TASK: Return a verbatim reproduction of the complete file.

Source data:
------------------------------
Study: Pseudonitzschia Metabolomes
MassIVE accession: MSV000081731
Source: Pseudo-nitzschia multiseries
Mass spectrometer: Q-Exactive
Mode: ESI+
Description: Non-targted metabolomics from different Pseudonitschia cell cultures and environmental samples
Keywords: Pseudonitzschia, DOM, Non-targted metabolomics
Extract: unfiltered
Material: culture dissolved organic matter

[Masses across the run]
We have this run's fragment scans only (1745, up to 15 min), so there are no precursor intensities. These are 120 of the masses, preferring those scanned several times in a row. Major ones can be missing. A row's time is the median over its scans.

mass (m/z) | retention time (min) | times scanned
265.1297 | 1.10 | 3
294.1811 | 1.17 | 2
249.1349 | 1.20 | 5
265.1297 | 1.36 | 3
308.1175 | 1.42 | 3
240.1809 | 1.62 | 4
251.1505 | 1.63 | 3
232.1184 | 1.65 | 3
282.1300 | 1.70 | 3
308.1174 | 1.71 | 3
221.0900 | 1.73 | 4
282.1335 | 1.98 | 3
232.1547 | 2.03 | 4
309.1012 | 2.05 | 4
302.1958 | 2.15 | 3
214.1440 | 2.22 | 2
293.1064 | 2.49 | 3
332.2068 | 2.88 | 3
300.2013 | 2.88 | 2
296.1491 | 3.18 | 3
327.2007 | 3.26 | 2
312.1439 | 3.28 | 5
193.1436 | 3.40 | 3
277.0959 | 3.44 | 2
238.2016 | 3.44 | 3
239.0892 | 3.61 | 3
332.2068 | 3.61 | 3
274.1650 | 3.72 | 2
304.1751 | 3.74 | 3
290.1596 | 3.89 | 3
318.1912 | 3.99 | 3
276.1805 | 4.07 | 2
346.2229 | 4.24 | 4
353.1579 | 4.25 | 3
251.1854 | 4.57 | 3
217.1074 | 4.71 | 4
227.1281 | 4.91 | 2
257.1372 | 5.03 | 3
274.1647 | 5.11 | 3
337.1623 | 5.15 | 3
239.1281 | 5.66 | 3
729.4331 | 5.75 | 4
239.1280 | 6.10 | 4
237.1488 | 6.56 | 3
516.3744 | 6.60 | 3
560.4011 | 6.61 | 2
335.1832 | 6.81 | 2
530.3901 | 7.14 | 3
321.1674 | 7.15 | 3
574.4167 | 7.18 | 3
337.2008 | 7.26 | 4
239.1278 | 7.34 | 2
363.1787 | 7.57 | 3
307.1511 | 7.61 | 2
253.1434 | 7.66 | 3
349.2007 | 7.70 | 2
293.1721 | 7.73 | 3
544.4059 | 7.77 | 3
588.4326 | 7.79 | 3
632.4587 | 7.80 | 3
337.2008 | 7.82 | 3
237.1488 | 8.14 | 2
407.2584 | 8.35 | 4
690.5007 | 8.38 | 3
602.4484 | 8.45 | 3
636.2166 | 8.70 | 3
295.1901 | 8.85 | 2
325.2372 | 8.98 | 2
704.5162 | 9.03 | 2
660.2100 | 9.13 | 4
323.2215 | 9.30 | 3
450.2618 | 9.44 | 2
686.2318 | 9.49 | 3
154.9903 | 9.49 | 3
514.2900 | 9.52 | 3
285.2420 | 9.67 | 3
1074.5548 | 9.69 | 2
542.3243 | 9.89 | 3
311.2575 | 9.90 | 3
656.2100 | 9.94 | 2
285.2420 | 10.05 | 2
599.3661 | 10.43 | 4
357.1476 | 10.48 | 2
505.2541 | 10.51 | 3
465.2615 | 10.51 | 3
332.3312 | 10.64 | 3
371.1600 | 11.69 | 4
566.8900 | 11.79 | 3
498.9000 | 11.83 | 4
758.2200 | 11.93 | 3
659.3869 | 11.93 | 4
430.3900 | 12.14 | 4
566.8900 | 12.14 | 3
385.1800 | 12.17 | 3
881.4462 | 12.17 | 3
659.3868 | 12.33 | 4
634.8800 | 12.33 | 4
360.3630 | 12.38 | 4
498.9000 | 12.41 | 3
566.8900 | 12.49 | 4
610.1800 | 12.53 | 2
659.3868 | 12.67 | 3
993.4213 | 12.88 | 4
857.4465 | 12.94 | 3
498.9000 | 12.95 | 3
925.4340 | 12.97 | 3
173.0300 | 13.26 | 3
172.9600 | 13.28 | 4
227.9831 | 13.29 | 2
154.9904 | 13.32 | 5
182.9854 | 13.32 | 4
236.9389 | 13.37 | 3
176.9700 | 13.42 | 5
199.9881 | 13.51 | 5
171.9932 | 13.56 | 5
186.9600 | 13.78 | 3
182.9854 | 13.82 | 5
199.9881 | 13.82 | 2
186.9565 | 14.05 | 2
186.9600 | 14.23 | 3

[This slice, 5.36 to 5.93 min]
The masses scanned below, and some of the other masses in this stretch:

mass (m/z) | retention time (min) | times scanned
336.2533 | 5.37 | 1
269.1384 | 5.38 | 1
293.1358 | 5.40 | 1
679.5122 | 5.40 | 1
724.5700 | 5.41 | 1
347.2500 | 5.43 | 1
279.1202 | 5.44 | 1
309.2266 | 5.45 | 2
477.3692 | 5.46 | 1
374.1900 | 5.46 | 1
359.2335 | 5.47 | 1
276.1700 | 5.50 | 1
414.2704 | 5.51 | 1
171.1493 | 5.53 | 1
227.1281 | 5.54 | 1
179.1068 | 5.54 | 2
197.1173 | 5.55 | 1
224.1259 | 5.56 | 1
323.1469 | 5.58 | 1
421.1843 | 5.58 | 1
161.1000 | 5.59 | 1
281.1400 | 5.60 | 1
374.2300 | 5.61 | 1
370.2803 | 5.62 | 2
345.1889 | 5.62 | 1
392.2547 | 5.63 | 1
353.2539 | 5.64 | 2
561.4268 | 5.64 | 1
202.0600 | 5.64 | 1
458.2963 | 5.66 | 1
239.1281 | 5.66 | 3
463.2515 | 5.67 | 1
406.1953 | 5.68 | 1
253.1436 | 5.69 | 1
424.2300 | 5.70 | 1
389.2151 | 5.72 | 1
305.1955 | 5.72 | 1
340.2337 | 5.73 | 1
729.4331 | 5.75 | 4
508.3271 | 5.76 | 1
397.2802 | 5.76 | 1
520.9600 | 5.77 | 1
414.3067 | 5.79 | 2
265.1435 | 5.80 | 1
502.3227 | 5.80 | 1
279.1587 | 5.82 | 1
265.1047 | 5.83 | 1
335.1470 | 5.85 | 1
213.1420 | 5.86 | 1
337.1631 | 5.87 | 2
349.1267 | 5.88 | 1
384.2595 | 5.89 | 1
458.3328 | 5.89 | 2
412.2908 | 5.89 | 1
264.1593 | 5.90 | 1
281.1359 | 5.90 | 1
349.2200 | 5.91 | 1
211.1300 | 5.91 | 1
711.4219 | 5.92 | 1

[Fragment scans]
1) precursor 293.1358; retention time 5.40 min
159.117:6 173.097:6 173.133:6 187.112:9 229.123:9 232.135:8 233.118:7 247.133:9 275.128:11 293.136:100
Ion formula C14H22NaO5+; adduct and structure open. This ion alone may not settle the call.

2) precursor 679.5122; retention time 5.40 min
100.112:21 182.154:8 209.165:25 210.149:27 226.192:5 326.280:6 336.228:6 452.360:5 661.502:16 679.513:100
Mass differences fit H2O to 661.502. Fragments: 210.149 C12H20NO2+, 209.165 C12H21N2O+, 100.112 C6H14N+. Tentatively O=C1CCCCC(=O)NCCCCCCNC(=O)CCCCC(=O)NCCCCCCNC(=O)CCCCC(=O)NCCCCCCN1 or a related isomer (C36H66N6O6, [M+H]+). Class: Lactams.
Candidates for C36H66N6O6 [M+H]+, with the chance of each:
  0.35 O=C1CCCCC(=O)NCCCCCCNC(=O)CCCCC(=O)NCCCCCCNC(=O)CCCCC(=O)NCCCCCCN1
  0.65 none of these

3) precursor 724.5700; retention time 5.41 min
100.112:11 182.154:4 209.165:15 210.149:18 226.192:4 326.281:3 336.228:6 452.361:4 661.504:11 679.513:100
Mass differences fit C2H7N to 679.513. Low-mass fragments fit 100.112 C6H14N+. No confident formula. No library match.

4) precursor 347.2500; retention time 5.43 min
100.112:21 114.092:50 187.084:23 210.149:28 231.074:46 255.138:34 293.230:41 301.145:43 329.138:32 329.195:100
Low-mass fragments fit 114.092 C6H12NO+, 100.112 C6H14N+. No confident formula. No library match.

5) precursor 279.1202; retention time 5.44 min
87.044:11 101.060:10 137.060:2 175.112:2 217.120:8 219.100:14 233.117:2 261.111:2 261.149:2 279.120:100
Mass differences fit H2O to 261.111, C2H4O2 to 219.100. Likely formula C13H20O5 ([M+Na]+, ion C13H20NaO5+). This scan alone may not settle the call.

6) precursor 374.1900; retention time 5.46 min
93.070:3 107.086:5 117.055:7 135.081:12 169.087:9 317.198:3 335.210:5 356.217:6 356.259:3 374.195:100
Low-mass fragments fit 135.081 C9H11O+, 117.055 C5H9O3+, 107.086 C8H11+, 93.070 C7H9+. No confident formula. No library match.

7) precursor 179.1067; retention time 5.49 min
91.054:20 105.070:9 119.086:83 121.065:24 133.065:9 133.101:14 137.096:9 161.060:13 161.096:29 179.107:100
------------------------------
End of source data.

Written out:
Study: Pseudonitzschia Metabolomes
MassIVE accession: MSV000081731
Source: Pseudo-nitzschia multiseries
Mass spectrometer: Q-Exactive
Mode: ESI+
Description: Non-targted metabolomics from different Pseudonitschia cell cultures and environmental samples
Keywords: Pseudonitzschia, DOM, Non-targted metabolomics
Extract: unfiltered
Material: culture dissolved organic matter

[Masses across the run]
We have this run's fragment scans only (1745, up to 15 min), so there are no precursor intensities. These are 120 of the masses, preferring those scanned several times in a row. Major ones can be missing. A row's time is the median over its scans.

mass (m/z) | retention time (min) | times scanned
265.1297 | 1.10 | 3
294.1811 | 1.17 | 2
249.1349 | 1.20 | 5
265.1297 | 1.36 | 3
308.1175 | 1.42 | 3
240.1809 | 1.62 | 4
251.1505 | 1.63 | 3
232.1184 | 1.65 | 3
282.1300 | 1.70 | 3
308.1174 | 1.71 | 3
221.0900 | 1.73 | 4
282.1335 | 1.98 | 3
232.1547 | 2.03 | 4
309.1012 | 2.05 | 4
302.1958 | 2.15 | 3
214.1440 | 2.22 | 2
293.1064 | 2.49 | 3
332.2068 | 2.88 | 3
300.2013 | 2.88 | 2
296.1491 | 3.18 | 3
327.2007 | 3.26 | 2
312.1439 | 3.28 | 5
193.1436 | 3.40 | 3
277.0959 | 3.44 | 2
238.2016 | 3.44 | 3
239.0892 | 3.61 | 3
332.2068 | 3.61 | 3
274.1650 | 3.72 | 2
304.1751 | 3.74 | 3
290.1596 | 3.89 | 3
318.1912 | 3.99 | 3
276.1805 | 4.07 | 2
346.2229 | 4.24 | 4
353.1579 | 4.25 | 3
251.1854 | 4.57 | 3
217.1074 | 4.71 | 4
227.1281 | 4.91 | 2
257.1372 | 5.03 | 3
274.1647 | 5.11 | 3
337.1623 | 5.15 | 3
239.1281 | 5.66 | 3
729.4331 | 5.75 | 4
239.1280 | 6.10 | 4
237.1488 | 6.56 | 3
516.3744 | 6.60 | 3
560.4011 | 6.61 | 2
335.1832 | 6.81 | 2
530.3901 | 7.14 | 3
321.1674 | 7.15 | 3
574.4167 | 7.18 | 3
337.2008 | 7.26 | 4
239.1278 | 7.34 | 2
363.1787 | 7.57 | 3
307.1511 | 7.61 | 2
253.1434 | 7.66 | 3
349.2007 | 7.70 | 2
293.1721 | 7.73 | 3
544.4059 | 7.77 | 3
588.4326 | 7.79 | 3
632.4587 | 7.80 | 3
337.2008 | 7.82 | 3
237.1488 | 8.14 | 2
407.2584 | 8.35 | 4
690.5007 | 8.38 | 3
602.4484 | 8.45 | 3
636.2166 | 8.70 | 3
295.1901 | 8.85 | 2
325.2372 | 8.98 | 2
704.5162 | 9.03 | 2
660.2100 | 9.13 | 4
323.2215 | 9.30 | 3
450.2618 | 9.44 | 2
686.2318 | 9.49 | 3
154.9903 | 9.49 | 3
514.2900 | 9.52 | 3
285.2420 | 9.67 | 3
1074.5548 | 9.69 | 2
542.3243 | 9.89 | 3
311.2575 | 9.90 | 3
656.2100 | 9.94 | 2
285.2420 | 10.05 | 2
599.3661 | 10.43 | 4
357.1476 | 10.48 | 2
505.2541 | 10.51 | 3
465.2615 | 10.51 | 3
332.3312 | 10.64 | 3
371.1600 | 11.69 | 4
566.8900 | 11.79 | 3
498.9000 | 11.83 | 4
758.2200 | 11.93 | 3
659.3869 | 11.93 | 4
430.3900 | 12.14 | 4
566.8900 | 12.14 | 3
385.1800 | 12.17 | 3
881.4462 | 12.17 | 3
659.3868 | 12.33 | 4
634.8800 | 12.33 | 4
360.3630 | 12.38 | 4
498.9000 | 12.41 | 3
566.8900 | 12.49 | 4
610.1800 | 12.53 | 2
659.3868 | 12.67 | 3
993.4213 | 12.88 | 4
857.4465 | 12.94 | 3
498.9000 | 12.95 | 3
925.4340 | 12.97 | 3
173.0300 | 13.26 | 3
172.9600 | 13.28 | 4
227.9831 | 13.29 | 2
154.9904 | 13.32 | 5
182.9854 | 13.32 | 4
236.9389 | 13.37 | 3
176.9700 | 13.42 | 5
199.9881 | 13.51 | 5
171.9932 | 13.56 | 5
186.9600 | 13.78 | 3
182.9854 | 13.82 | 5
199.9881 | 13.82 | 2
186.9565 | 14.05 | 2
186.9600 | 14.23 | 3

[This slice, 5.36 to 5.93 min]
The masses scanned below, and some of the other masses in this stretch:

mass (m/z) | retention time (min) | times scanned
336.2533 | 5.37 | 1
269.1384 | 5.38 | 1
293.1358 | 5.40 | 1
679.5122 | 5.40 | 1
724.5700 | 5.41 | 1
347.2500 | 5.43 | 1
279.1202 | 5.44 | 1
309.2266 | 5.45 | 2
477.3692 | 5.46 | 1
374.1900 | 5.46 | 1
359.2335 | 5.47 | 1
276.1700 | 5.50 | 1
414.2704 | 5.51 | 1
171.1493 | 5.53 | 1
227.1281 | 5.54 | 1
179.1068 | 5.54 | 2
197.1173 | 5.55 | 1
224.1259 | 5.56 | 1
323.1469 | 5.58 | 1
421.1843 | 5.58 | 1
161.1000 | 5.59 | 1
281.1400 | 5.60 | 1
374.2300 | 5.61 | 1
370.2803 | 5.62 | 2
345.1889 | 5.62 | 1
392.2547 | 5.63 | 1
353.2539 | 5.64 | 2
561.4268 | 5.64 | 1
202.0600 | 5.64 | 1
458.2963 | 5.66 | 1
239.1281 | 5.66 | 3
463.2515 | 5.67 | 1
406.1953 | 5.68 | 1
253.1436 | 5.69 | 1
424.2300 | 5.70 | 1
389.2151 | 5.72 | 1
305.1955 | 5.72 | 1
340.2337 | 5.73 | 1
729.4331 | 5.75 | 4
508.3271 | 5.76 | 1
397.2802 | 5.76 | 1
520.9600 | 5.77 | 1
414.3067 | 5.79 | 2
265.1435 | 5.80 | 1
502.3227 | 5.80 | 1
279.1587 | 5.82 | 1
265.1047 | 5.83 | 1
335.1470 | 5.85 | 1
213.1420 | 5.86 | 1
337.1631 | 5.87 | 2
349.1267 | 5.88 | 1
384.2595 | 5.89 | 1
458.3328 | 5.89 | 2
412.2908 | 5.89 | 1
264.1593 | 5.90 | 1
281.1359 | 5.90 | 1
349.2200 | 5.91 | 1
211.1300 | 5.91 | 1
711.4219 | 5.92 | 1

[Fragment scans]
1) precursor 293.1358; retention time 5.40 min
159.117:6 173.097:6 173.133:6 187.112:9 229.123:9 232.135:8 233.118:7 247.133:9 275.128:11 293.136:100
Ion formula C14H22NaO5+; adduct and structure open. This ion alone may not settle the call.

2) precursor 679.5122; retention time 5.40 min
100.112:21 182.154:8 209.165:25 210.149:27 226.192:5 326.280:6 336.228:6 452.360:5 661.502:16 679.513:100
Mass differences fit H2O to 661.502. Fragments: 210.149 C12H20NO2+, 209.165 C12H21N2O+, 100.112 C6H14N+. Tentatively O=C1CCCCC(=O)NCCCCCCNC(=O)CCCCC(=O)NCCCCCCNC(=O)CCCCC(=O)NCCCCCCN1 or a related isomer (C36H66N6O6, [M+H]+). Class: Lactams.
Candidates for C36H66N6O6 [M+H]+, with the chance of each:
  0.35 O=C1CCCCC(=O)NCCCCCCNC(=O)CCCCC(=O)NCCCCCCNC(=O)CCCCC(=O)NCCCCCCN1
  0.65 none of these

3) precursor 724.5700; retention time 5.41 min
100.112:11 182.154:4 209.165:15 210.149:18 226.192:4 326.281:3 336.228:6 452.361:4 661.504:11 679.513:100
Mass differences fit C2H7N to 679.513. Low-mass fragments fit 100.112 C6H14N+. No confident formula. No library match.

4) precursor 347.2500; retention time 5.43 min
100.112:21 114.092:50 187.084:23 210.149:28 231.074:46 255.138:34 293.230:41 301.145:43 329.138:32 329.195:100
Low-mass fragments fit 114.092 C6H12NO+, 100.112 C6H14N+. No confident formula. No library match.

5) precursor 279.1202; retention time 5.44 min
87.044:11 101.060:10 137.060:2 175.112:2 217.120:8 219.100:14 233.117:2 261.111:2 261.149:2 279.120:100
Mass differences fit H2O to 261.111, C2H4O2 to 219.100. Likely formula C13H20O5 ([M+Na]+, ion C13H20NaO5+). This scan alone may not settle the call.

6) precursor 374.1900; retention time 5.46 min
93.070:3 107.086:5 117.055:7 135.081:12 169.087:9 317.198:3 335.210:5 356.217:6 356.259:3 374.195:100
Low-mass fragments fit 135.081 C9H11O+, 117.055 C5H9O3+, 107.086 C8H11+, 93.070 C7H9+. No confident formula. No library match.

7) precursor 179.1067; retention time 5.49 min
91.054:20 105.070:9 119.086:83 121.065:24 133.065:9 133.101:14 137.096:9 161.060:13 161.096:29 179.107:100